By Albert Samaha
By Amanda Dingyuan
By Anna Merlan
By Anna Merlan
By Albert Samaha
By Tessa Stuart
By Anna Merlan
By Roy Edroso
The crowd at a Ravi Shankar concert is always a culture clash, and last Friday's Carnegie Hall recital was no exception. Paleo- and neo-hippies bopped beatifically beside staid Indian businessmen and their sleekly saried wives. Old-school bohos in bedspread décolletage brushed sandals with the occasional diplomat. Sitting onstage with her illustrious father was the epitome of this mix, his 17-year-old daughter Anoushka, fingering her sitar in a white silk dress, half sari, half gown.
She had spent the previous two hours tuning up, then she'd stood politely for a backstage photo-op with the prime minister of India, and then sat patiently onstage while the PM invoked the lordly name of Ram and took a bow. Finally, Anoushka got to play, accompanying her father's deeply pensive contemplations. Only when her solo began did she become more than the dutiful daughter, flashing dexterous and pellucid phrases that culminated in the evening's most rapturous moment, an exhilarating duet with Raviji. The rag (or melodic mode) that sustained this interplay, and even the rudiments of her solo, had been chosen by him. "That is our way," explains Ravi Shankar.
At 78, the world's greatest living musician is looking for a legacy. He is a renowned teacher whose students have included George Harrison and a steady stream of devotees. But Ravi's star pupil is his daughter, who has been learning the sitar from him since she was seven or eight. Tutoring his own child was a new experience for the master--"like molding soft wax instead of hard rock."
But for Anoushka, those early lessons were more like an ordeal: "All those boring scales; up and down, up and down. My fingers were cut and my legs were sore." Gradually, though, as her father introduced her to the slow, mystical alap and the rhythmically charged gat, Anoushka began to experience the thrill of making Indian music. "It's not like jazz, where you can improvise on a mode or chord," she says. "There are so many rules, yet you have to be completely free in your interpretation. To go deeply into a raga is to understand the rules so you can find the permutations."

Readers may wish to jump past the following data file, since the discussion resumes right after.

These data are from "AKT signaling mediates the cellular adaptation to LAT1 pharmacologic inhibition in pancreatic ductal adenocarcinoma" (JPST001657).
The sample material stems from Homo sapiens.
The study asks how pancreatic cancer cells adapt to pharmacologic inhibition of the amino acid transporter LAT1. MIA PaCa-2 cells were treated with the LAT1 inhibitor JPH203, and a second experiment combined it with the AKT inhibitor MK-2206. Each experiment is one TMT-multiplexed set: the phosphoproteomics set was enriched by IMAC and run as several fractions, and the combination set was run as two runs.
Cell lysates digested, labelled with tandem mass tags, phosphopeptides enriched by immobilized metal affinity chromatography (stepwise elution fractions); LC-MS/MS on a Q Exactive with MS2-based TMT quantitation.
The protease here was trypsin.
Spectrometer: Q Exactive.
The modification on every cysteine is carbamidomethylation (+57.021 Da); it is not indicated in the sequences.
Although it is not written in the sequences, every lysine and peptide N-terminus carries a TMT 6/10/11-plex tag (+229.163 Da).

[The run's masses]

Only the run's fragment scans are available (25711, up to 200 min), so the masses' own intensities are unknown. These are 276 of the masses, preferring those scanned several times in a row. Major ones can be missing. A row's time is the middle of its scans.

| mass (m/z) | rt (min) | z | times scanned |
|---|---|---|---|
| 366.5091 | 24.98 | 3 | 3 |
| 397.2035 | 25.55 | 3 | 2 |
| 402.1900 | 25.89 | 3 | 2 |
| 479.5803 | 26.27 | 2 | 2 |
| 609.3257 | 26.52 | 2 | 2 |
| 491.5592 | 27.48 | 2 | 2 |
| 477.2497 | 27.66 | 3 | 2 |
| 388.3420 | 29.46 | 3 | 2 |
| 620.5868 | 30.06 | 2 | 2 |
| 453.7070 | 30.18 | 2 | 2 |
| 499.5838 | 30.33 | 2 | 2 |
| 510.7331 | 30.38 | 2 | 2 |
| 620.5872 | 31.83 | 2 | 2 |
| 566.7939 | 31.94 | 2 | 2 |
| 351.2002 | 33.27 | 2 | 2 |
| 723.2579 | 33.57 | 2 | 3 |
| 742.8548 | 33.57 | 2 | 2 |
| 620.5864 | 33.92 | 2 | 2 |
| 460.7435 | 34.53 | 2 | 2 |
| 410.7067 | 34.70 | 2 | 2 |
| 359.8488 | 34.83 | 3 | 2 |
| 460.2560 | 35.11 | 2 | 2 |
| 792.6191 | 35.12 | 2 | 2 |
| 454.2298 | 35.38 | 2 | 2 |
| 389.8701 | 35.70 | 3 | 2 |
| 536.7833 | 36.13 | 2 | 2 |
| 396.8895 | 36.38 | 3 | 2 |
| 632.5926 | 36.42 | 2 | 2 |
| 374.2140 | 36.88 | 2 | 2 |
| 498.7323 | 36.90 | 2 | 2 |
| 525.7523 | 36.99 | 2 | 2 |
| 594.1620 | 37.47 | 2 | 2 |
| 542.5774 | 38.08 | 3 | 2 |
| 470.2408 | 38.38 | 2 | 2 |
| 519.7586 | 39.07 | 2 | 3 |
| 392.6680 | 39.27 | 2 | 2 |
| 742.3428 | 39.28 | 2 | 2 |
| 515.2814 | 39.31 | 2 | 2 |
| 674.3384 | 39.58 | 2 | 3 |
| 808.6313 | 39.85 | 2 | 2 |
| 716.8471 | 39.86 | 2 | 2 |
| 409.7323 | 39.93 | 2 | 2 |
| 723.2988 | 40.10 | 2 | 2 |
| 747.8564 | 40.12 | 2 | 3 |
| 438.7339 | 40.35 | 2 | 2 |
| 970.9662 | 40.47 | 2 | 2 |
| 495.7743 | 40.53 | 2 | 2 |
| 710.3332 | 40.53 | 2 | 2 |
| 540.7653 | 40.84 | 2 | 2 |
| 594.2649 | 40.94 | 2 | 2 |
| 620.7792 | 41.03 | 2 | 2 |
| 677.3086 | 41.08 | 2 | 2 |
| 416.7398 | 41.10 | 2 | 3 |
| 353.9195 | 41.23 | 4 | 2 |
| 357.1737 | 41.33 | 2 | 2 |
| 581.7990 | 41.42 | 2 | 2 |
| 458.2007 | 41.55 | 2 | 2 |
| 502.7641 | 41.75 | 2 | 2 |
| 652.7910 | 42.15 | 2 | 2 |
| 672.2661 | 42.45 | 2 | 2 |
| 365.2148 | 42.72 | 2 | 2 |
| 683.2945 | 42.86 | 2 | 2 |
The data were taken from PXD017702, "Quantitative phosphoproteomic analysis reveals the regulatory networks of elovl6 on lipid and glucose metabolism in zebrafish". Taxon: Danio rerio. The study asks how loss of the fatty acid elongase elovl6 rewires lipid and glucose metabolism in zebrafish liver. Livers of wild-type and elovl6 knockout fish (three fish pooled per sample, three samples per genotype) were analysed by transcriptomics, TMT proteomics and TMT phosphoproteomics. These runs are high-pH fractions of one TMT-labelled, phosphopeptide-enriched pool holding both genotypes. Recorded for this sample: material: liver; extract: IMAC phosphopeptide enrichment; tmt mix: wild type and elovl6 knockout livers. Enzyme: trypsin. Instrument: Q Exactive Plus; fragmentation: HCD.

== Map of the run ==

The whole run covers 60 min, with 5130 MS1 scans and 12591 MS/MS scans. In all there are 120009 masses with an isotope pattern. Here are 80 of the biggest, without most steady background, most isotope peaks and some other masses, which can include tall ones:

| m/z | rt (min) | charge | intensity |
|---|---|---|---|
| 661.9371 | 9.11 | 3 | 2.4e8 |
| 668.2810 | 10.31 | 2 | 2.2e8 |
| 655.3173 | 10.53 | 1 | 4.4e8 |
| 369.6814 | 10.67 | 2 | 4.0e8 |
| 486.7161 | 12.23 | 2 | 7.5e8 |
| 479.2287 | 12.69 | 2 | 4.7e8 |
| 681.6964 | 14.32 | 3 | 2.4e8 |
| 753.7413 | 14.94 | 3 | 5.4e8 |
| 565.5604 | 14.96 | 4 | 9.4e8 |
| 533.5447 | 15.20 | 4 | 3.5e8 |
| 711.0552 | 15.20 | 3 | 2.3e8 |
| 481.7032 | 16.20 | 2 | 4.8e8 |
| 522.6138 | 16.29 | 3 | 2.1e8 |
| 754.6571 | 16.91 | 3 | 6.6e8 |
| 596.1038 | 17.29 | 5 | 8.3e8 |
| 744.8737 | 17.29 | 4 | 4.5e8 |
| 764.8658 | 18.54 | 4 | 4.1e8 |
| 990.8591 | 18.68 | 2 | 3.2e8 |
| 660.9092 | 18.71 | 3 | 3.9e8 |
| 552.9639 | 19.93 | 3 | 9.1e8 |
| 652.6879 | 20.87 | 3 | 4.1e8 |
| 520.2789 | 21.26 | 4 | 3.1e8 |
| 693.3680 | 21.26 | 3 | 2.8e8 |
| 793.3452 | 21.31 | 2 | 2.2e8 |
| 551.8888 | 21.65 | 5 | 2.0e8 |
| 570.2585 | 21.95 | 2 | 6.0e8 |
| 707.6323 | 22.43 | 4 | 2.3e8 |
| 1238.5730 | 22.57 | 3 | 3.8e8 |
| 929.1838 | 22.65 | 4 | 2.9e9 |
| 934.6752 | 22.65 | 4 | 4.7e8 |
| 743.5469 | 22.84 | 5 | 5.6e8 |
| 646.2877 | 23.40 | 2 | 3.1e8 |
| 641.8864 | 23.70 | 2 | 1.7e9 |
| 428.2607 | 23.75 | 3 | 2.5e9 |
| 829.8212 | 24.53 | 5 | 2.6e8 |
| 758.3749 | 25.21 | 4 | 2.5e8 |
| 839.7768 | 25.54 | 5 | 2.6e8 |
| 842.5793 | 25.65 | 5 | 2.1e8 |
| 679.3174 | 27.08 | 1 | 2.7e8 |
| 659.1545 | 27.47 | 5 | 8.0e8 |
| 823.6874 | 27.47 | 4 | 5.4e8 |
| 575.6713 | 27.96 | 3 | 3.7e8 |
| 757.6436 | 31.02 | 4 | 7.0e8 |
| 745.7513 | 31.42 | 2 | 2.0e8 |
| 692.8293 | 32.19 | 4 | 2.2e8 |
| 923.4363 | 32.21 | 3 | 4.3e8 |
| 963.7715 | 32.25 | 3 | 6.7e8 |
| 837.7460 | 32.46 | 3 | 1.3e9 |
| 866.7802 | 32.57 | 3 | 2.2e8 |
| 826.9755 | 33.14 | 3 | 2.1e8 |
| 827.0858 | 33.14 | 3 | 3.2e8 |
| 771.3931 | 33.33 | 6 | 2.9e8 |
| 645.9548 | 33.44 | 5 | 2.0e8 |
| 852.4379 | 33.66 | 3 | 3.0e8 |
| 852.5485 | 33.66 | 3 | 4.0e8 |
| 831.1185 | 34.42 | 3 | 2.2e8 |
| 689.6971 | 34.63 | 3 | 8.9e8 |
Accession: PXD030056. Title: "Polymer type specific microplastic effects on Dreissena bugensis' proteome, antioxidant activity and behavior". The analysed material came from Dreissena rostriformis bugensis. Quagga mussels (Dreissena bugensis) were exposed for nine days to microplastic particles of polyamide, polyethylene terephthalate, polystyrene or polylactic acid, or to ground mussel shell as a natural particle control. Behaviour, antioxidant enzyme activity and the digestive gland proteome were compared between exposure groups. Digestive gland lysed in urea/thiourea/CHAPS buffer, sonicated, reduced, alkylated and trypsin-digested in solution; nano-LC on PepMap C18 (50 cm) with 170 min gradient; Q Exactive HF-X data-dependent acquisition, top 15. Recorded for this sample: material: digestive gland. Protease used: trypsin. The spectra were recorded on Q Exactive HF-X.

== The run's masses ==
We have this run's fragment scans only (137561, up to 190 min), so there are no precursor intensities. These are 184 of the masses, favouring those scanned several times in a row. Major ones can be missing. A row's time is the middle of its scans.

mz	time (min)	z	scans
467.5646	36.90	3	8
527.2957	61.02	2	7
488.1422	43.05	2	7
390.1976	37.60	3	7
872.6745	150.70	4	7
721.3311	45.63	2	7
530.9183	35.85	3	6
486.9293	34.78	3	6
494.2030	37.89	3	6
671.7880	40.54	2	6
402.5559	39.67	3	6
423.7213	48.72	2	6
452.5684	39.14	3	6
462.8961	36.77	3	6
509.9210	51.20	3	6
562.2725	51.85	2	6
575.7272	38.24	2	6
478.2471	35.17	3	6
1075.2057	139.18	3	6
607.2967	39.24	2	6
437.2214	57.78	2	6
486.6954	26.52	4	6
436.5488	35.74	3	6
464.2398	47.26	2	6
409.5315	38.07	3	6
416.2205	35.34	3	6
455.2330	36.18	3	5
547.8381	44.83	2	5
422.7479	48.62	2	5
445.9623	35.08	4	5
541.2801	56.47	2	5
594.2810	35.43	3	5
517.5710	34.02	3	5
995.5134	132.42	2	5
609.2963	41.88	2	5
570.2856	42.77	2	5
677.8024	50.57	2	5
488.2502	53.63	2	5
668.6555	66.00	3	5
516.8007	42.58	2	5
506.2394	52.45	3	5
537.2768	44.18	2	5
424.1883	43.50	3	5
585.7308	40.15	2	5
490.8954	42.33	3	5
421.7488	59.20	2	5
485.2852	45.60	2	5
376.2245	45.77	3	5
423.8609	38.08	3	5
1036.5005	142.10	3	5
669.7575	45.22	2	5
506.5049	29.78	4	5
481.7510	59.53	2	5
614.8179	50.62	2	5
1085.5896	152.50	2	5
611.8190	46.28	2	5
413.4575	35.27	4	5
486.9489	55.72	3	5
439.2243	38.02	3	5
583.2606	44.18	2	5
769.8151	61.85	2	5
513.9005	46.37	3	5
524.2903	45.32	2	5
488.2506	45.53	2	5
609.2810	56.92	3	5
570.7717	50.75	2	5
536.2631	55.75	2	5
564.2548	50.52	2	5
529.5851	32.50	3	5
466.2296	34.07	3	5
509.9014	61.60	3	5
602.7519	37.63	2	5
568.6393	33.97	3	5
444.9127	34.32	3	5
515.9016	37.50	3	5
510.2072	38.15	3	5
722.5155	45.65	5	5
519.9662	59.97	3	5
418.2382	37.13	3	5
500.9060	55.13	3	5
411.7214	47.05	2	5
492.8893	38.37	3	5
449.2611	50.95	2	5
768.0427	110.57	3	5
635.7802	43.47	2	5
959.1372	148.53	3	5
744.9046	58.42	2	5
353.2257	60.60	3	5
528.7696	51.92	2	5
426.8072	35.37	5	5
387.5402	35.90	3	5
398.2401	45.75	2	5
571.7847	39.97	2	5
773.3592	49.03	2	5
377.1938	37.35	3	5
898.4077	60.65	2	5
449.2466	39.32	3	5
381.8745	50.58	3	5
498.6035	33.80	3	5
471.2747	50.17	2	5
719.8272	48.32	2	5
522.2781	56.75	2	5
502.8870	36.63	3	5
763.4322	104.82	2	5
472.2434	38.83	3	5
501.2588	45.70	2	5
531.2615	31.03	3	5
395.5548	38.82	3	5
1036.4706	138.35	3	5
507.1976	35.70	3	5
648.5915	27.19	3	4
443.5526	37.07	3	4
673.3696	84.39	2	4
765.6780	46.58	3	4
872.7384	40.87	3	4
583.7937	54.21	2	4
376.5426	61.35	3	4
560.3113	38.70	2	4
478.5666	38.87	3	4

At the age of 12, she says, "I discovered and realized and decided to do it"--become one of the few women to play the sitar professionally. In Indian as well as Western music, the traditional gender assignment should have made Anouskha a singer. But she was Ravi Shankar's daughter. "I never noticed I was the only woman on the circuit until journalists started asking me about it," Anoushka maintains.
She's been performing with Ravi for several years now, and she's about to release her first CD, Anoushka. The jacket shows an elegant 17-year-old you can't take your eyes off. But offstage, in a snug halter top and jeans, she's another Anoushka: the California girl.
"Kewwwl," she says when told that her family will be going out later for Thai food. Raviji is "my dad," Harrison is "Uncle George," and the musical subject of the moment is Metallica (a word that brings a pained look to her father's face). She prefers Madonna to bhangra, despite the scandale at the MTV Awards when the Material Mom appeared in Hindu markings and ohmed. "A lot of Indians were offended that she tried to make herself into a Goddess," says Anoushka, "but it's no big deal to me. I'm not possessive of my culture."
In fact, growing up in a suburb of San Diego has given Anoushka a casually multiculti persona, not to mention a SoCal accent. At home, she confides, the languages get "kind of gummy. Like, when I want to say something to my mother that my dad won't understand, I speak Tamil; but when I want my father to say something my mom won't get, I speak French; and we all speak English to each other." It's the same with music: Metallica coexists happily with Debussy, her favorite composer when she plays piano. And when she goes into "the Indian music room" to study with her father, it's like talking in another language: "I listen with a different ear."
In that respect, she's a lot like her dad, who began his career in postwar Paris before settling down in London and ending up in California, and who has composed everything from film scores (for Satyajit Ray's sublime Apu Trilogy and the blockbuster Gandhi) to a concerto for sitar and orchestra. But it was rock 'n' roll that made Ravi a superstar, playing to rapturous hordes at Woodstock and Monterey, getting standing ovations for tuning up, looking out over a sea of stoned faces.
What Ravi prefers to remember about the '60s is "the innocence--the genuine desire to know things." But Anoushka describes a more hellish experience: "It was really hard for my dad, because in India he was accused of selling out for playing with rock stars, while in the States, it was all, like, pot and acid, sex and sitar music." Imagine keg parties scored to Bach's Saint Matthew Passion and you can gauge the insult. "Drugs are my dad's pet peeve," Anoushka says. He might put it more gingerly, but he has never tired of reminding journalists that dope and raga don't mix: "If you get high, you will hear the wrong things."